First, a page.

The Darts of Cupid: Stories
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When Edith Templeton’s stories began appearing in The New Yorker in the late 1950s, she quickly became a favorite of the magazine’s discerning readers. Her finely honed writing, honestly drawn heroines, and distinctive themes secured her reputation.
The Dart’s of Cupid collects seven of Templeton’s stories for the first time and reintroduces one of the truly great writers of the twentieth century. In settings ranging from a decrepit Bohemian castle between the wars to London during World War II to the Italian Riviera in the 1990s, the heroines of these stories often find themselves confronting unfathomable passsions and perplexing actions by others, but they seldom feel regret.
can't understand it. And I can't understand you, either." "I know you can't," he said. "You are like a princess—I've said so before—and like a princess you are intolerant and won't make compromises, and if you can't have everything, you want nothing. To me, it's a matter of convenience, what the hell. And the same with her." "Convenience, like your calling me Miss P. because you are lazy?" "Yes," he said. "That's it. I'm kind of lazy." "Yes," I said, "and it's dreadful." "It isn't dreadful,"
their lovers, and I did not meet them at parties, because I had stopped mixing with our officers. About two months after our settling in London, Sergeant Parsons stopped at my table. "I thought you'd like to know, ma'am," he began. "Oh yes," I said listlessly. There was precious little I wanted to know in those days, and the stories concerning a little girl called Eve—"Isn't it strange? Eve, just like you"— had ceased altogether, because my behavior had remained exemplary. He said, "The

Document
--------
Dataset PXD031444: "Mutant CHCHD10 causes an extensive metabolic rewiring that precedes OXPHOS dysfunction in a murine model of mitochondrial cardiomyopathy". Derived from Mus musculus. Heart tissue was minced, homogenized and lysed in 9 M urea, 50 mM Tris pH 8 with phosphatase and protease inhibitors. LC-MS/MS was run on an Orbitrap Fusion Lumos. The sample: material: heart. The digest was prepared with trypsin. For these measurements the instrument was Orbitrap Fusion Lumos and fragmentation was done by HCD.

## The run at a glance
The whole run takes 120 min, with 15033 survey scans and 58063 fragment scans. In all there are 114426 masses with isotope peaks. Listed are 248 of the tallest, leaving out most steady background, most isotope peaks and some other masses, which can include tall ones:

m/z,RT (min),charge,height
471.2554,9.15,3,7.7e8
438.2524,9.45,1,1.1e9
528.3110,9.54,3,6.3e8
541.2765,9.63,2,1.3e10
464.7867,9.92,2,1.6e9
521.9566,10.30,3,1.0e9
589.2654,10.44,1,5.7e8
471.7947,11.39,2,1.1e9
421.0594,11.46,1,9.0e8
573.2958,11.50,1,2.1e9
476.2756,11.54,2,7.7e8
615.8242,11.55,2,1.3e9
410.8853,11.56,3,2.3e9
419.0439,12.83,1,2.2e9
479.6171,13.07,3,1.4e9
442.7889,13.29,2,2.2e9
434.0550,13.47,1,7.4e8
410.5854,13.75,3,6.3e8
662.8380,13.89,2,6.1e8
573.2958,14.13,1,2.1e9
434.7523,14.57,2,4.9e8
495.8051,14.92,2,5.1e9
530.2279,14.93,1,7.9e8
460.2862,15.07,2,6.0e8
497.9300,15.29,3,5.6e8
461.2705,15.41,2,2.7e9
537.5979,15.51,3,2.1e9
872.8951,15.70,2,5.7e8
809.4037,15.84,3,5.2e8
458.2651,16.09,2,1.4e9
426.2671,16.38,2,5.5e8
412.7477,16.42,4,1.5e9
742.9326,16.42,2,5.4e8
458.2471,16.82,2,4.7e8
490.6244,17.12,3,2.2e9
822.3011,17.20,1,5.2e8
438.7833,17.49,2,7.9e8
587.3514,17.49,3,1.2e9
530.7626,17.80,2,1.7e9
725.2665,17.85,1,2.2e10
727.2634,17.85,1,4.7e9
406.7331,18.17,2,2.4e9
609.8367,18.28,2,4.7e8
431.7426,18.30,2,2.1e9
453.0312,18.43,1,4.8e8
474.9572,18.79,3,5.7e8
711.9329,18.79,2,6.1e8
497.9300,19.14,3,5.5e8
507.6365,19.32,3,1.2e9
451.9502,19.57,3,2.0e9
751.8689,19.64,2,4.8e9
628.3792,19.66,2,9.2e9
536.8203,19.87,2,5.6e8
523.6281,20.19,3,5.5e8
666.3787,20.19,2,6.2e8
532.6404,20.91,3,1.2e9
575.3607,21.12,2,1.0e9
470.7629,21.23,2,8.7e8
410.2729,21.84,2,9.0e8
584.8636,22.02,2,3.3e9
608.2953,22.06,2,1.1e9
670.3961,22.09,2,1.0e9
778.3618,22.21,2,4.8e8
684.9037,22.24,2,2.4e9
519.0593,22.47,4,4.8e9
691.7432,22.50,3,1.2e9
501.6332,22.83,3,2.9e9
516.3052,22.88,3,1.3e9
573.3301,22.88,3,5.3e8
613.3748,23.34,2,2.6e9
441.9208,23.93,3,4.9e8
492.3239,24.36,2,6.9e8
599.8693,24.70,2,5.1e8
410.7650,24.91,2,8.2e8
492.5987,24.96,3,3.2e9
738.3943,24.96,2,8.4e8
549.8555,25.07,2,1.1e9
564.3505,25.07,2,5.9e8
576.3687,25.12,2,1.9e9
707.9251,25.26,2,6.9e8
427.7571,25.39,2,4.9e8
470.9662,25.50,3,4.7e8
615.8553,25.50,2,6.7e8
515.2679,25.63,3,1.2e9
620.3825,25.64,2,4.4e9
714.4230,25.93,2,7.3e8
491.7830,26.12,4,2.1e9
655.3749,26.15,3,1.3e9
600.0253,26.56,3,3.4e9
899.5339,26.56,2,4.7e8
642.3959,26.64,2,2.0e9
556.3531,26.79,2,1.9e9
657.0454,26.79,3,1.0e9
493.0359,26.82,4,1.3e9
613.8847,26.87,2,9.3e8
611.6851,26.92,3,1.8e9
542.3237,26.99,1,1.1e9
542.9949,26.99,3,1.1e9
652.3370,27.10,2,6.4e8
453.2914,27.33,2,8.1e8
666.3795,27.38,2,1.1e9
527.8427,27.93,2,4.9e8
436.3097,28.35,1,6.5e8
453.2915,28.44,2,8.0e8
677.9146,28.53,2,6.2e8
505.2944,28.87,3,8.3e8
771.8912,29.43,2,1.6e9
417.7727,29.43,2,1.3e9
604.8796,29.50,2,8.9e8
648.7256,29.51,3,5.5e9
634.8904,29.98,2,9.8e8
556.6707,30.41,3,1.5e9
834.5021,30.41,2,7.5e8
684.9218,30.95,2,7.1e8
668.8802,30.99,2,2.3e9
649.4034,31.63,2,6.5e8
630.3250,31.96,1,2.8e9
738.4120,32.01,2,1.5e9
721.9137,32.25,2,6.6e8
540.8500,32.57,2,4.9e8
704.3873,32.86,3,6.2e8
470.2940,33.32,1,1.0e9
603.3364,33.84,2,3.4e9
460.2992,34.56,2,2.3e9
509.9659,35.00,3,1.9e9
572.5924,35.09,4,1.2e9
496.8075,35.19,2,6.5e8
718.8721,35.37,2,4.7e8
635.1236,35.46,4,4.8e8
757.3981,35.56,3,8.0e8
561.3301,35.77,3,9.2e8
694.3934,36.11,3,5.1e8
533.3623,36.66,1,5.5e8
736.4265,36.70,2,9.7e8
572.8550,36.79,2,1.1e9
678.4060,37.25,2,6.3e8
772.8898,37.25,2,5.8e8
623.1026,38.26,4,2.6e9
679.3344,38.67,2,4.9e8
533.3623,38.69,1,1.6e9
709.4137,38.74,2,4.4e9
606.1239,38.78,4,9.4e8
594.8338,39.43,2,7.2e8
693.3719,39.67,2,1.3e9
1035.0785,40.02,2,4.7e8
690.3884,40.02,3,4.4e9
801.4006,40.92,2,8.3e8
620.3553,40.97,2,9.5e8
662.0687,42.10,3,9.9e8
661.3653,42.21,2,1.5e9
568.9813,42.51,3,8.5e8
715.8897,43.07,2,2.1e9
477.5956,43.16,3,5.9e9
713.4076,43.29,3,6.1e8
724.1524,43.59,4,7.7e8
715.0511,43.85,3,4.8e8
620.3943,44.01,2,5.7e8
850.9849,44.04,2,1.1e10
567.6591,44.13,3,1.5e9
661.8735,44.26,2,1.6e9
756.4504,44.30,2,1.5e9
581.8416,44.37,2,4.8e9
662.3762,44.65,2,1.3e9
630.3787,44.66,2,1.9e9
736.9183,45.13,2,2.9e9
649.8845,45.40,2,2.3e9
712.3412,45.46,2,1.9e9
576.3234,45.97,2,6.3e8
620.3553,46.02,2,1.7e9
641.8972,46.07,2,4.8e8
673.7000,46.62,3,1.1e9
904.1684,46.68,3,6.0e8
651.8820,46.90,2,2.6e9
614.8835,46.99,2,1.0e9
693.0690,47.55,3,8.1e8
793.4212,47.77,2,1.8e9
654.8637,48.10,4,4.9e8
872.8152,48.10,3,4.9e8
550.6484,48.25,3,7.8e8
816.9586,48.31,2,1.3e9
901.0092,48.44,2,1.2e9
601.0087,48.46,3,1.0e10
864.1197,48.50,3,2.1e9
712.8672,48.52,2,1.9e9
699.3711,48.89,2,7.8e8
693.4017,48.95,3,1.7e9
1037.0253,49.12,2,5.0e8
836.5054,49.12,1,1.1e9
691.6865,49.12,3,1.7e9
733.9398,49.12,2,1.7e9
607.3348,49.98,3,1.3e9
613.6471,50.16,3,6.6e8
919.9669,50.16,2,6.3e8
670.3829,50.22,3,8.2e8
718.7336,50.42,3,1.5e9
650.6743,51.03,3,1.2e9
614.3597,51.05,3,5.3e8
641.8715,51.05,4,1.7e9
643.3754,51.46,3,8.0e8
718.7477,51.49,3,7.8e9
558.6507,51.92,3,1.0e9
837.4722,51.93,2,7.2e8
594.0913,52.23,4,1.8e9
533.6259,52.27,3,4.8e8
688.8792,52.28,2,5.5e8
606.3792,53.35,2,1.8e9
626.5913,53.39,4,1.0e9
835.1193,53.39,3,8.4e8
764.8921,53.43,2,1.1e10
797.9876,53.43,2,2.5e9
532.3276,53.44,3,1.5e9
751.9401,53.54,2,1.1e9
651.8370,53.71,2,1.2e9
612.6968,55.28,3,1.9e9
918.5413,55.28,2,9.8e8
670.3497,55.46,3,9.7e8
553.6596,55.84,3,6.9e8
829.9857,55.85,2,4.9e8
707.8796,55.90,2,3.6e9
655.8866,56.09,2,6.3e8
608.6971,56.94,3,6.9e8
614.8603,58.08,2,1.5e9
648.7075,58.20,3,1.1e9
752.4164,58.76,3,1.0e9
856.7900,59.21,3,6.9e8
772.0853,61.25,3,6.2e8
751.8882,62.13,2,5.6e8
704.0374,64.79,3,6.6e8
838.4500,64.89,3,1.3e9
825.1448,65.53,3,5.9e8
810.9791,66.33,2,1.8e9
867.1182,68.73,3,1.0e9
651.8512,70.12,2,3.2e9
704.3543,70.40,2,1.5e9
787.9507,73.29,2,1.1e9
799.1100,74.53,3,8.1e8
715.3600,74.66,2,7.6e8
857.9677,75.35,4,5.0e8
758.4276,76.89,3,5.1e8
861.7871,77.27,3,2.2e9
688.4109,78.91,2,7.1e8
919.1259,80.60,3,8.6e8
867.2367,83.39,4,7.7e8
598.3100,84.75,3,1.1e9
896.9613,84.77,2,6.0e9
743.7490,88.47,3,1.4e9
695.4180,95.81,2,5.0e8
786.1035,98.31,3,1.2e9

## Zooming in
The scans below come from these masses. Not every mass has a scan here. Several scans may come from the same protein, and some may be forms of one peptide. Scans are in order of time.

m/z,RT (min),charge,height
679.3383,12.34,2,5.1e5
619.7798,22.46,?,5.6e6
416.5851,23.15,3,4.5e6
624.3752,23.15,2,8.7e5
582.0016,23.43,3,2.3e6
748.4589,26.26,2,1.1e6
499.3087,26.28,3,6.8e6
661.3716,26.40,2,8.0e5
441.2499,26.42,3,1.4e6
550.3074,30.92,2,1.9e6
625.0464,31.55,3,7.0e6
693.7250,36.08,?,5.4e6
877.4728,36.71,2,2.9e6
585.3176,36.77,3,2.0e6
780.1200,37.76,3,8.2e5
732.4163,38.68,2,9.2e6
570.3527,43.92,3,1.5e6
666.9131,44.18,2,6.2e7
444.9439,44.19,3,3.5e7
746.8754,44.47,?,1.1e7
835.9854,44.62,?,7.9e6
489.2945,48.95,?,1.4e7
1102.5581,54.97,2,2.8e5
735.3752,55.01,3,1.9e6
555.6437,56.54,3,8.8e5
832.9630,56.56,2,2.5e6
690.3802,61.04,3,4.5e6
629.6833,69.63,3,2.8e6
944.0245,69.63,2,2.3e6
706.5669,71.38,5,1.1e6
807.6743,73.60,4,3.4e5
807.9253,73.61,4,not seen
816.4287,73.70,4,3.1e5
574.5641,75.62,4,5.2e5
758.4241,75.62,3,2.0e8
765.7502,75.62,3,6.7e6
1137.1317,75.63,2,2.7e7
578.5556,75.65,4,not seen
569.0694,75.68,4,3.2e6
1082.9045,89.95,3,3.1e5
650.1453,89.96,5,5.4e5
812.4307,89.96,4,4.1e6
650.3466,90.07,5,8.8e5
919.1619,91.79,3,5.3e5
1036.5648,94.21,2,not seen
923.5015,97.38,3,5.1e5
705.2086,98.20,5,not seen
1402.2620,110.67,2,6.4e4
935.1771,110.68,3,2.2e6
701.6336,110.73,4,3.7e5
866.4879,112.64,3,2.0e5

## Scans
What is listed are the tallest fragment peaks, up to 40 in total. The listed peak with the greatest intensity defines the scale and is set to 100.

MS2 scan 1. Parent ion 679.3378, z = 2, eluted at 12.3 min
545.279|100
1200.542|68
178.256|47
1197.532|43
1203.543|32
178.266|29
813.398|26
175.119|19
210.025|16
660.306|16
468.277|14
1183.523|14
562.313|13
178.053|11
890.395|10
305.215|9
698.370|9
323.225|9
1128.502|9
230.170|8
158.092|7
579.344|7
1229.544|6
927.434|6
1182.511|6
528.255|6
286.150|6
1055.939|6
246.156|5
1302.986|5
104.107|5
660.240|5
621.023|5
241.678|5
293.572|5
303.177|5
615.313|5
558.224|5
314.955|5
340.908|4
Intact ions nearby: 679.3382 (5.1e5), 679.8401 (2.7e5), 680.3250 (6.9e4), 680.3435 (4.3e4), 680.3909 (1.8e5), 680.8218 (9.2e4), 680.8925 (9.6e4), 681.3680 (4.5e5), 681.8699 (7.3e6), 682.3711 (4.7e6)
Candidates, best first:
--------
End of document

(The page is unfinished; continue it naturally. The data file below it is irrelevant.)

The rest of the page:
the lamps." "We've got electric light," she said. "My grandmother could never afford it. But who is 'we,' anyway? Who's got the place now?" "The place belongs to the workers, of course," she said, "and it's being cared for by the Academy of Arts and Sciences. We've got nothing to do with the estate and the farm in the yard yonder. In the beginning, the farm people cast an eye on the castle, but heaven forbid! They would have used it as a pigsty. I mean it, because they've gone in for pigs
a long line of trees; their boughs, to my astonishment, were reflected in a glistening sheet of water. "In my time," I said, "not even an elephant could have seen himself in the lake. It was so thick with filth it was like pea soup, and we couldn't get the gardeners to get down to it and clean it up. Your curator's obviously frightfully good with servants." "There are no servants," she said. "They are employees of the state." "Like those birds in the Garden Room," I said. "We both mean the same
front of it. "I got up at eight this morning, my usual hour. And I've put in a lot of work on my way," he said. "I had a meeting in the airport in Lugano. Then I went to see a client there. Then I drove across the lake to see another client in Campione. Then I came here." Facing him from so near, with only the table between us, I was overwhelmed by the presence of this young man of less than thirty—who could have been Gordon's younger, stronger, tougher brother. I was in a state akin to